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Treatments: Language, Politics, and the Culture of Illness

Lisa Diedrich
Copyright Date: 2007
Edition: NED - New edition
Pages: 288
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  • Book Info
    Book Description:

    Lisa Diedrich considers illness narratives, demonstrating that these texts not only recount symptoms but also describe illness as an event that reflects wider cultural contexts, including race, gender, class, and sexuality. Looking at narratives including Susan Sontag’s Illness As Metaphor, Audre Lorde’s The Cancer Journals, and Eve Kosofsky Sedgwick’s “White Glasses,” Diedrich demonstrates how language both captures and fails to capture these “scenes of loss.”

    eISBN: 978-0-8166-5415-4
    Subjects: Language & Literature

Table of Contents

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  1. Front Matter
    (pp. i-iv)
  2. Table of Contents
    (pp. v-vi)
  3. Introduction: Doing Treatments
    (pp. vii-xxiv)

    This is a book about bodies, language, and death; it is about illness, culture, and politics, and the discourses and practices of medicine, literature, and philosophy. I have chosen to look at these broad themes as they come together in a particular object, contemporary memoirs about illness. InTreatments, I investigate the sociohistorical contexts in which these illness narratives¹ are being written and read, as well as the subjective experience of the ill and dying body as described in these narratives. I consider what kinds of cultural work illness narratives do in contemporary Western culture: for those who write them,...

  4. 1. Patients and Biopower: Disciplined Bodies, Regularized Populations, and Subjugated Knowledges
    (pp. 1-23)

    “This is a book about space, about language, and about death; it is about the art of seeing, the gaze” (ix). So beginsThe Birth of the Clinic(1973), Foucault’s “archeology of medical perception” that describes the emergence at the end of the eighteenth century of what he calls the “anatomo-clinical method” (4). In looking back, first at Foucault’s treatment of the emergence of a particular method of medical perception, and then at two mid-twentieth-century memoirs that are also about space, language, and death with regards to the experience of tuberculosis in the mid-twentieth-century United States, I hope to provide...

  5. 2. Politicizing Patienthood: Ideas, Experience, and Affect
    (pp. 24-53)

    In the final two volumes of his three-volumeHistory of Sexuality, Foucault turns from his earlier analyses of discursive practices (his archaeological work) and the “manifestations of power” (his genealogical work) to an analysis of the constitution of the subject, or what he calls the “arts of existence” or “techniques of the self” (1985, 6–11). InThe Use of PleasureandThe Care of the Self, Foucault looks at the particular arts of existence in Classical Greece and Imperial Rome, and the transformation of these arts from one period to the next. If in the last chapter I was...

  6. 3. Stories for and against the Self: Breast Cancer Narratives from the United States and Britain
    (pp. 54-81)

    Jackie Stacey beginsTeratologieswith the chapter “Heroes,” in which she critiques the Western cultural narratives available to her for describing the experience of cancer, or, for that matter, any crisis of the self. According to Stacey, “In contemporary Western culture, we are encouraged to think of our lives as coherent stories of success, progress and movement. Loss and failure have their place but only as part of a broader picture of ascendance. The steady upward curve is the favoured contour” (1997, 9). With regards to illness, this need to move quickly beyond loss and failure, to show, indeed, that...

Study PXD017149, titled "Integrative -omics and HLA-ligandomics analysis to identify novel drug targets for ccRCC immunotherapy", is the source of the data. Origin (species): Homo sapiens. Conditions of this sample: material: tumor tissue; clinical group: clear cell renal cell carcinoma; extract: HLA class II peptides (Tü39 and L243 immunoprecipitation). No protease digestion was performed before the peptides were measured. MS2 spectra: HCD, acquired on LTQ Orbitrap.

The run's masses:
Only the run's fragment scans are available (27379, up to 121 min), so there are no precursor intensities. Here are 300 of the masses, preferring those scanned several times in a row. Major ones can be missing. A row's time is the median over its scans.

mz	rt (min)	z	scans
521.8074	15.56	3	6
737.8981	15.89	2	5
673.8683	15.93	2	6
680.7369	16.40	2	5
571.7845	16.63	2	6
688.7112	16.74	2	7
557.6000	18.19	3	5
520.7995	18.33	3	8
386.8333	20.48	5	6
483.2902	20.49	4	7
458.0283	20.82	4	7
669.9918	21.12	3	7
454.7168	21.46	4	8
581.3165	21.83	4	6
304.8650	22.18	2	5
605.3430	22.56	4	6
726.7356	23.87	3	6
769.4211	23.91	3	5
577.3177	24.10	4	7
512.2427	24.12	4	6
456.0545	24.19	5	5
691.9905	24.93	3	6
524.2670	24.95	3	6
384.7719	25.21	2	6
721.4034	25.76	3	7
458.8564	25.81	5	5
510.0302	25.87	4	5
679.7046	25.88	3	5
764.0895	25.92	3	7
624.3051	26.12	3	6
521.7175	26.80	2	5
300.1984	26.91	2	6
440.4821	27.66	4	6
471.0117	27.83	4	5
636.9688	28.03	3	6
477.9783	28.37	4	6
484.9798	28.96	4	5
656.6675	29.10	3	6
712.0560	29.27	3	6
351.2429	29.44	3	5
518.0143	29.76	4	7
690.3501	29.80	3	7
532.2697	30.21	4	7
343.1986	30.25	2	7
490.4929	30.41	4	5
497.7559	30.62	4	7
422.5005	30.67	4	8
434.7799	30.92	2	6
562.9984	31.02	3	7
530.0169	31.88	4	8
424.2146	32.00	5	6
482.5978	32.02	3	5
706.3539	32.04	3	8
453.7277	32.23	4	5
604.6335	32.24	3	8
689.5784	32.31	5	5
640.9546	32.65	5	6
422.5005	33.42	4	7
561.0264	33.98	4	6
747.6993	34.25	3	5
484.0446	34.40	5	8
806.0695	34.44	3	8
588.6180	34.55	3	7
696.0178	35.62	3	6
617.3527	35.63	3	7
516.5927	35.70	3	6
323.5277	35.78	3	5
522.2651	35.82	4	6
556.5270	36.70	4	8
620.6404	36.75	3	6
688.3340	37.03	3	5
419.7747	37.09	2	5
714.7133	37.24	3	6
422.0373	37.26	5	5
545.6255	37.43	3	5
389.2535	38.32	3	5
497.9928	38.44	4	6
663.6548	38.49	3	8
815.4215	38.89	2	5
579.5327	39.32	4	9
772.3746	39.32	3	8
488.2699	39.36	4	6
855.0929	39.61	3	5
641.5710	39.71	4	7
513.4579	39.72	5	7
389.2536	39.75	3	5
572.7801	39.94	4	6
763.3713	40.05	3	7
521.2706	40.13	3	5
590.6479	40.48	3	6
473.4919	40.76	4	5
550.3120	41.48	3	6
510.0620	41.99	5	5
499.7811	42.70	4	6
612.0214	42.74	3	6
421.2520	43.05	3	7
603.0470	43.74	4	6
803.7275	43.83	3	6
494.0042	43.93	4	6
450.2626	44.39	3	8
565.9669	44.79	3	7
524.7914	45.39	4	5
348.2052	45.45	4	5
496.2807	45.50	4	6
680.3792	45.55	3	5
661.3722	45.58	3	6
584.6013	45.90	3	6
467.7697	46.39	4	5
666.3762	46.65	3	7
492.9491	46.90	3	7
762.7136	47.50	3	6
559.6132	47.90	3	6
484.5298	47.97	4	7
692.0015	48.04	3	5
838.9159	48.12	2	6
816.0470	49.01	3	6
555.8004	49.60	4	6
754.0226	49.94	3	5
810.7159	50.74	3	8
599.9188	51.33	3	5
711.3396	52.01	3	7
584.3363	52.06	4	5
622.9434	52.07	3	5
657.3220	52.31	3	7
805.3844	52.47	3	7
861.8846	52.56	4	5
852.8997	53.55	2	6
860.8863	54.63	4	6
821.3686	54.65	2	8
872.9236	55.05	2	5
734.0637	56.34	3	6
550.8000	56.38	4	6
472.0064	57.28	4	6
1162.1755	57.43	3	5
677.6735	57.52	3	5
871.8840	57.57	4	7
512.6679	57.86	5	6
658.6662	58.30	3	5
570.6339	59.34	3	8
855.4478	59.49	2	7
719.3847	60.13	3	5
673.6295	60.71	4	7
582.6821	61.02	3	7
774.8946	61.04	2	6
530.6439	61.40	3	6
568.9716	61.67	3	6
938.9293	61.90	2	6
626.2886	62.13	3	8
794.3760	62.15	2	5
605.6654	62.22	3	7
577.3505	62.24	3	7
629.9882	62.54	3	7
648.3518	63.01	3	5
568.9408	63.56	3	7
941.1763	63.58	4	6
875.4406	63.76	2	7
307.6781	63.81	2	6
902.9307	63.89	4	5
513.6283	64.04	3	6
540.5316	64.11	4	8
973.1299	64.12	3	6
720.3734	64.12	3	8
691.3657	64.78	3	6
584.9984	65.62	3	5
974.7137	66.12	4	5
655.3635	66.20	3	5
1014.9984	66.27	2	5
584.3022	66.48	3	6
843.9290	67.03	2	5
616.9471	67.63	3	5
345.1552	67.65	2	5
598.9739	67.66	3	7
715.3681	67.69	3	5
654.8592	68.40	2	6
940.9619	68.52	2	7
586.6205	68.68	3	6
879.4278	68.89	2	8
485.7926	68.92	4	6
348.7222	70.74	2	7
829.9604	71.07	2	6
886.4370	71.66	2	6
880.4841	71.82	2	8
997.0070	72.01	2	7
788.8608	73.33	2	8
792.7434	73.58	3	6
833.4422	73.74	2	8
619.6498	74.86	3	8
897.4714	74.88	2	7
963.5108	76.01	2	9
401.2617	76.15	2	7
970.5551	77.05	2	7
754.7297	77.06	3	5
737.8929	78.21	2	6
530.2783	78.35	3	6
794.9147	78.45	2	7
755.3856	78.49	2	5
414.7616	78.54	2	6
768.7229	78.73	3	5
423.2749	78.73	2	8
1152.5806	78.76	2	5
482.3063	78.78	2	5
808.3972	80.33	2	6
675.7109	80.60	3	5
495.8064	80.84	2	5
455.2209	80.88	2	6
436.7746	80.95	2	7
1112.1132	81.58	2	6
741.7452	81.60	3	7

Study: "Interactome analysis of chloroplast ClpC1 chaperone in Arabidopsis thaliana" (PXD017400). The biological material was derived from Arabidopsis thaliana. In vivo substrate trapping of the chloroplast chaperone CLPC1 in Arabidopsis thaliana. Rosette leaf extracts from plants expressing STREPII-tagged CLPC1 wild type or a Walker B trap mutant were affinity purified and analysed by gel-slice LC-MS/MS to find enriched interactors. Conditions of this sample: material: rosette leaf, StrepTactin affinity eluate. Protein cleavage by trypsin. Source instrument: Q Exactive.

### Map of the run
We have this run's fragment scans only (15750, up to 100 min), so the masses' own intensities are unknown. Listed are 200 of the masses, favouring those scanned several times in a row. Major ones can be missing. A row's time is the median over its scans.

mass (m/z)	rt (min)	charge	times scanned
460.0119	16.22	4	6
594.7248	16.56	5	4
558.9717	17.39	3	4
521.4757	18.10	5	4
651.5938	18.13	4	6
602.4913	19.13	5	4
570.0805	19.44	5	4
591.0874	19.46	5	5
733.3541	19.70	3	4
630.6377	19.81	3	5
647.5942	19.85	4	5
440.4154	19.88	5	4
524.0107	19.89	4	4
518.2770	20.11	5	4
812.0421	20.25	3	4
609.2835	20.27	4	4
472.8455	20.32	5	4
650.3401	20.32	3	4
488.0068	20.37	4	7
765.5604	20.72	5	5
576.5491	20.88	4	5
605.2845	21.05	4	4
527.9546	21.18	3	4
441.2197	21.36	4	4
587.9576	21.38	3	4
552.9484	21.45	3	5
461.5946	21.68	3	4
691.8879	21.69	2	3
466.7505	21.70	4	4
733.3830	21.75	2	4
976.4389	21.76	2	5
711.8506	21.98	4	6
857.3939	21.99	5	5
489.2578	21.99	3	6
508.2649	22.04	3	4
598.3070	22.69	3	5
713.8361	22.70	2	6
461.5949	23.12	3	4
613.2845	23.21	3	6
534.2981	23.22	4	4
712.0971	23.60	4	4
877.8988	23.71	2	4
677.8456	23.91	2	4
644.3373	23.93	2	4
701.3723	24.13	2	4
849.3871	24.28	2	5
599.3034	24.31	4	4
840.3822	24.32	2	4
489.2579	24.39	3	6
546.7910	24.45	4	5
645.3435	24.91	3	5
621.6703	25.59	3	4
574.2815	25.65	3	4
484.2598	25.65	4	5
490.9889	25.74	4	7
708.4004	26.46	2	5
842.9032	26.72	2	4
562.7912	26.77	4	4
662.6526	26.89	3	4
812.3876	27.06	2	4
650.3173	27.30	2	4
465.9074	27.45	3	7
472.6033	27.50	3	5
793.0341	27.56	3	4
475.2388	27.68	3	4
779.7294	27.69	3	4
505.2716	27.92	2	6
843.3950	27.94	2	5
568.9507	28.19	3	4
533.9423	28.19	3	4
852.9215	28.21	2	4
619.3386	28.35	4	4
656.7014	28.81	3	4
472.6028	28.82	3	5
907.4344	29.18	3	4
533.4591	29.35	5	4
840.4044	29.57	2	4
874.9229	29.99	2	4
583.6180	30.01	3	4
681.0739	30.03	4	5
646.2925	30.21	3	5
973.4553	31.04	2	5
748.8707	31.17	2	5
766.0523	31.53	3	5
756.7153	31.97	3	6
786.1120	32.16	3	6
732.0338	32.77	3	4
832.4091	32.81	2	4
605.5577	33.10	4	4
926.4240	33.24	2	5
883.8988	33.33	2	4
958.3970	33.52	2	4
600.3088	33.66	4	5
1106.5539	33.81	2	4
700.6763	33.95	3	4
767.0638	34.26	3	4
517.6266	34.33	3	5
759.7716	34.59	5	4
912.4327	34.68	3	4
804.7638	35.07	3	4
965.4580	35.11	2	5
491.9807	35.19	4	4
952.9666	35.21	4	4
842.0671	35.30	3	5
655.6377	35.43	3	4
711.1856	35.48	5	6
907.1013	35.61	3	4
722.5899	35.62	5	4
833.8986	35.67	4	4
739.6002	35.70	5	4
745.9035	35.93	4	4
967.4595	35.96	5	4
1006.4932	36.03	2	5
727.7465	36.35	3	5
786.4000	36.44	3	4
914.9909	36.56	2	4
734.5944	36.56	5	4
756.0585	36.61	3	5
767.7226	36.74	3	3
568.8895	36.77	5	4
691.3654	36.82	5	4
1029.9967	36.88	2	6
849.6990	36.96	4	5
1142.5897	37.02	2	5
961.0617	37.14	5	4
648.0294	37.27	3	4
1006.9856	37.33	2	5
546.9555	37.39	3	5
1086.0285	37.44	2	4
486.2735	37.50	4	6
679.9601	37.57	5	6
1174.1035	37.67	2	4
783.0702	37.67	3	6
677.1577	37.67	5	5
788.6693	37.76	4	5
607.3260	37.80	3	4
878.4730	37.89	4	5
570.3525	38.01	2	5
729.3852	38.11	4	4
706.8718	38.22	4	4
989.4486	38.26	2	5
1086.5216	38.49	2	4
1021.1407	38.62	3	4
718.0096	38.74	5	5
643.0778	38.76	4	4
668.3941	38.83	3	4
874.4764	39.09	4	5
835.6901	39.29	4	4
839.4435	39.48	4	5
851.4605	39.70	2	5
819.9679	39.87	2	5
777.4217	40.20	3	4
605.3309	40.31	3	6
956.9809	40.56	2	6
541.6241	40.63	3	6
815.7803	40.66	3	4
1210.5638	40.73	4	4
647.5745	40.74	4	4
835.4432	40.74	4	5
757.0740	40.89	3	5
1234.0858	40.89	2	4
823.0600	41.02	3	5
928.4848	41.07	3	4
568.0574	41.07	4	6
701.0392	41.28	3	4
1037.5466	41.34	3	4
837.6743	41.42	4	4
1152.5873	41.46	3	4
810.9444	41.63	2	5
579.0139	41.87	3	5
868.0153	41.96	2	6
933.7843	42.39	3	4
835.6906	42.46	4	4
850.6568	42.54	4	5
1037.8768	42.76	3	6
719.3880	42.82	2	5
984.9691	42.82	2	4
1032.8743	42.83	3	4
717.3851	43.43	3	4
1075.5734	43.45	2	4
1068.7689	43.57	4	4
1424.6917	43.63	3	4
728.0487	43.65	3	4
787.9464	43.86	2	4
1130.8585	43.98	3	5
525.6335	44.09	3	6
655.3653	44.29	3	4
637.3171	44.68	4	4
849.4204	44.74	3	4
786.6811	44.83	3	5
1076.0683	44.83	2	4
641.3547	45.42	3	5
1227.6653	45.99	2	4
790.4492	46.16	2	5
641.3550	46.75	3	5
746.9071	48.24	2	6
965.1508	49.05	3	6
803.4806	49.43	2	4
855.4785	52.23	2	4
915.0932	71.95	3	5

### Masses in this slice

7. 4. Becoming-Patient: Negotiating Healing, Desire, and Belonging in Doctors’ Narratives
    (pp. 82-114)

    What has informed all of my discussions up to this point, sometimes explicitly and sometimes implicitly, is the emergence of HIV/AIDS in 1981 and the early days of the epidemic in the West, before the protease inhibitors came on the treatment scene in 1995. Although I take the publication of Lorde’sCancer Journalsin 1980 as the moment of emergence of the figure of the politicized patient, it is impossible to imagine such an emergence occurring without the concomitant emergence of HIV/AIDS in the West. The figure and the genre emerged out of the ontological and epistemological rupture that was...

  8. 5. Between Two Deaths: Practices of Witnessing
    (pp. 115-147)

    I have discussed many of the ways that illness narratives read and write the body, but I have also sought to explore the ways that they demonstrate the impossibility of reading and writing the body in any complete form. Illness narratives bring up a number of questions about the relationship between language and embodiment: Is the experience of embodiment determined and structured by and in language? What is lost in the attempt—the urgency, even—to bring the body to language? Can we encounter the body outside of or prior to language? Can we tell stories and bear witness, not...

  9. Conclusion: Toward an Ethics of Failure
    (pp. 148-166)

    I endTreatmentsby beginning to formulate what I call an ethics of failure: that is, an ethics that emerges out of, or along with, an experience of failure, be it of the body, of (conventional and alternative) medicine, or of language. I explore the ethical implications of failure in a final case study, which treats two illness narratives: one, Atul Gawande’sComplictions(2002), from the doctor’s side of the doctor-patient binary, and the other, Gillian Rose’sLove’s Work(1995), from the patient’s side. In order to delineate the ethics of failure that Rose’s and Gawande’s works suggest, I turn...

  10. Acknowledgments
    (pp. 167-170)
  11. Notes
    (pp. 171-198)
  12. Bibliography
    (pp. 199-216)
  13. Index
    (pp. 217-225)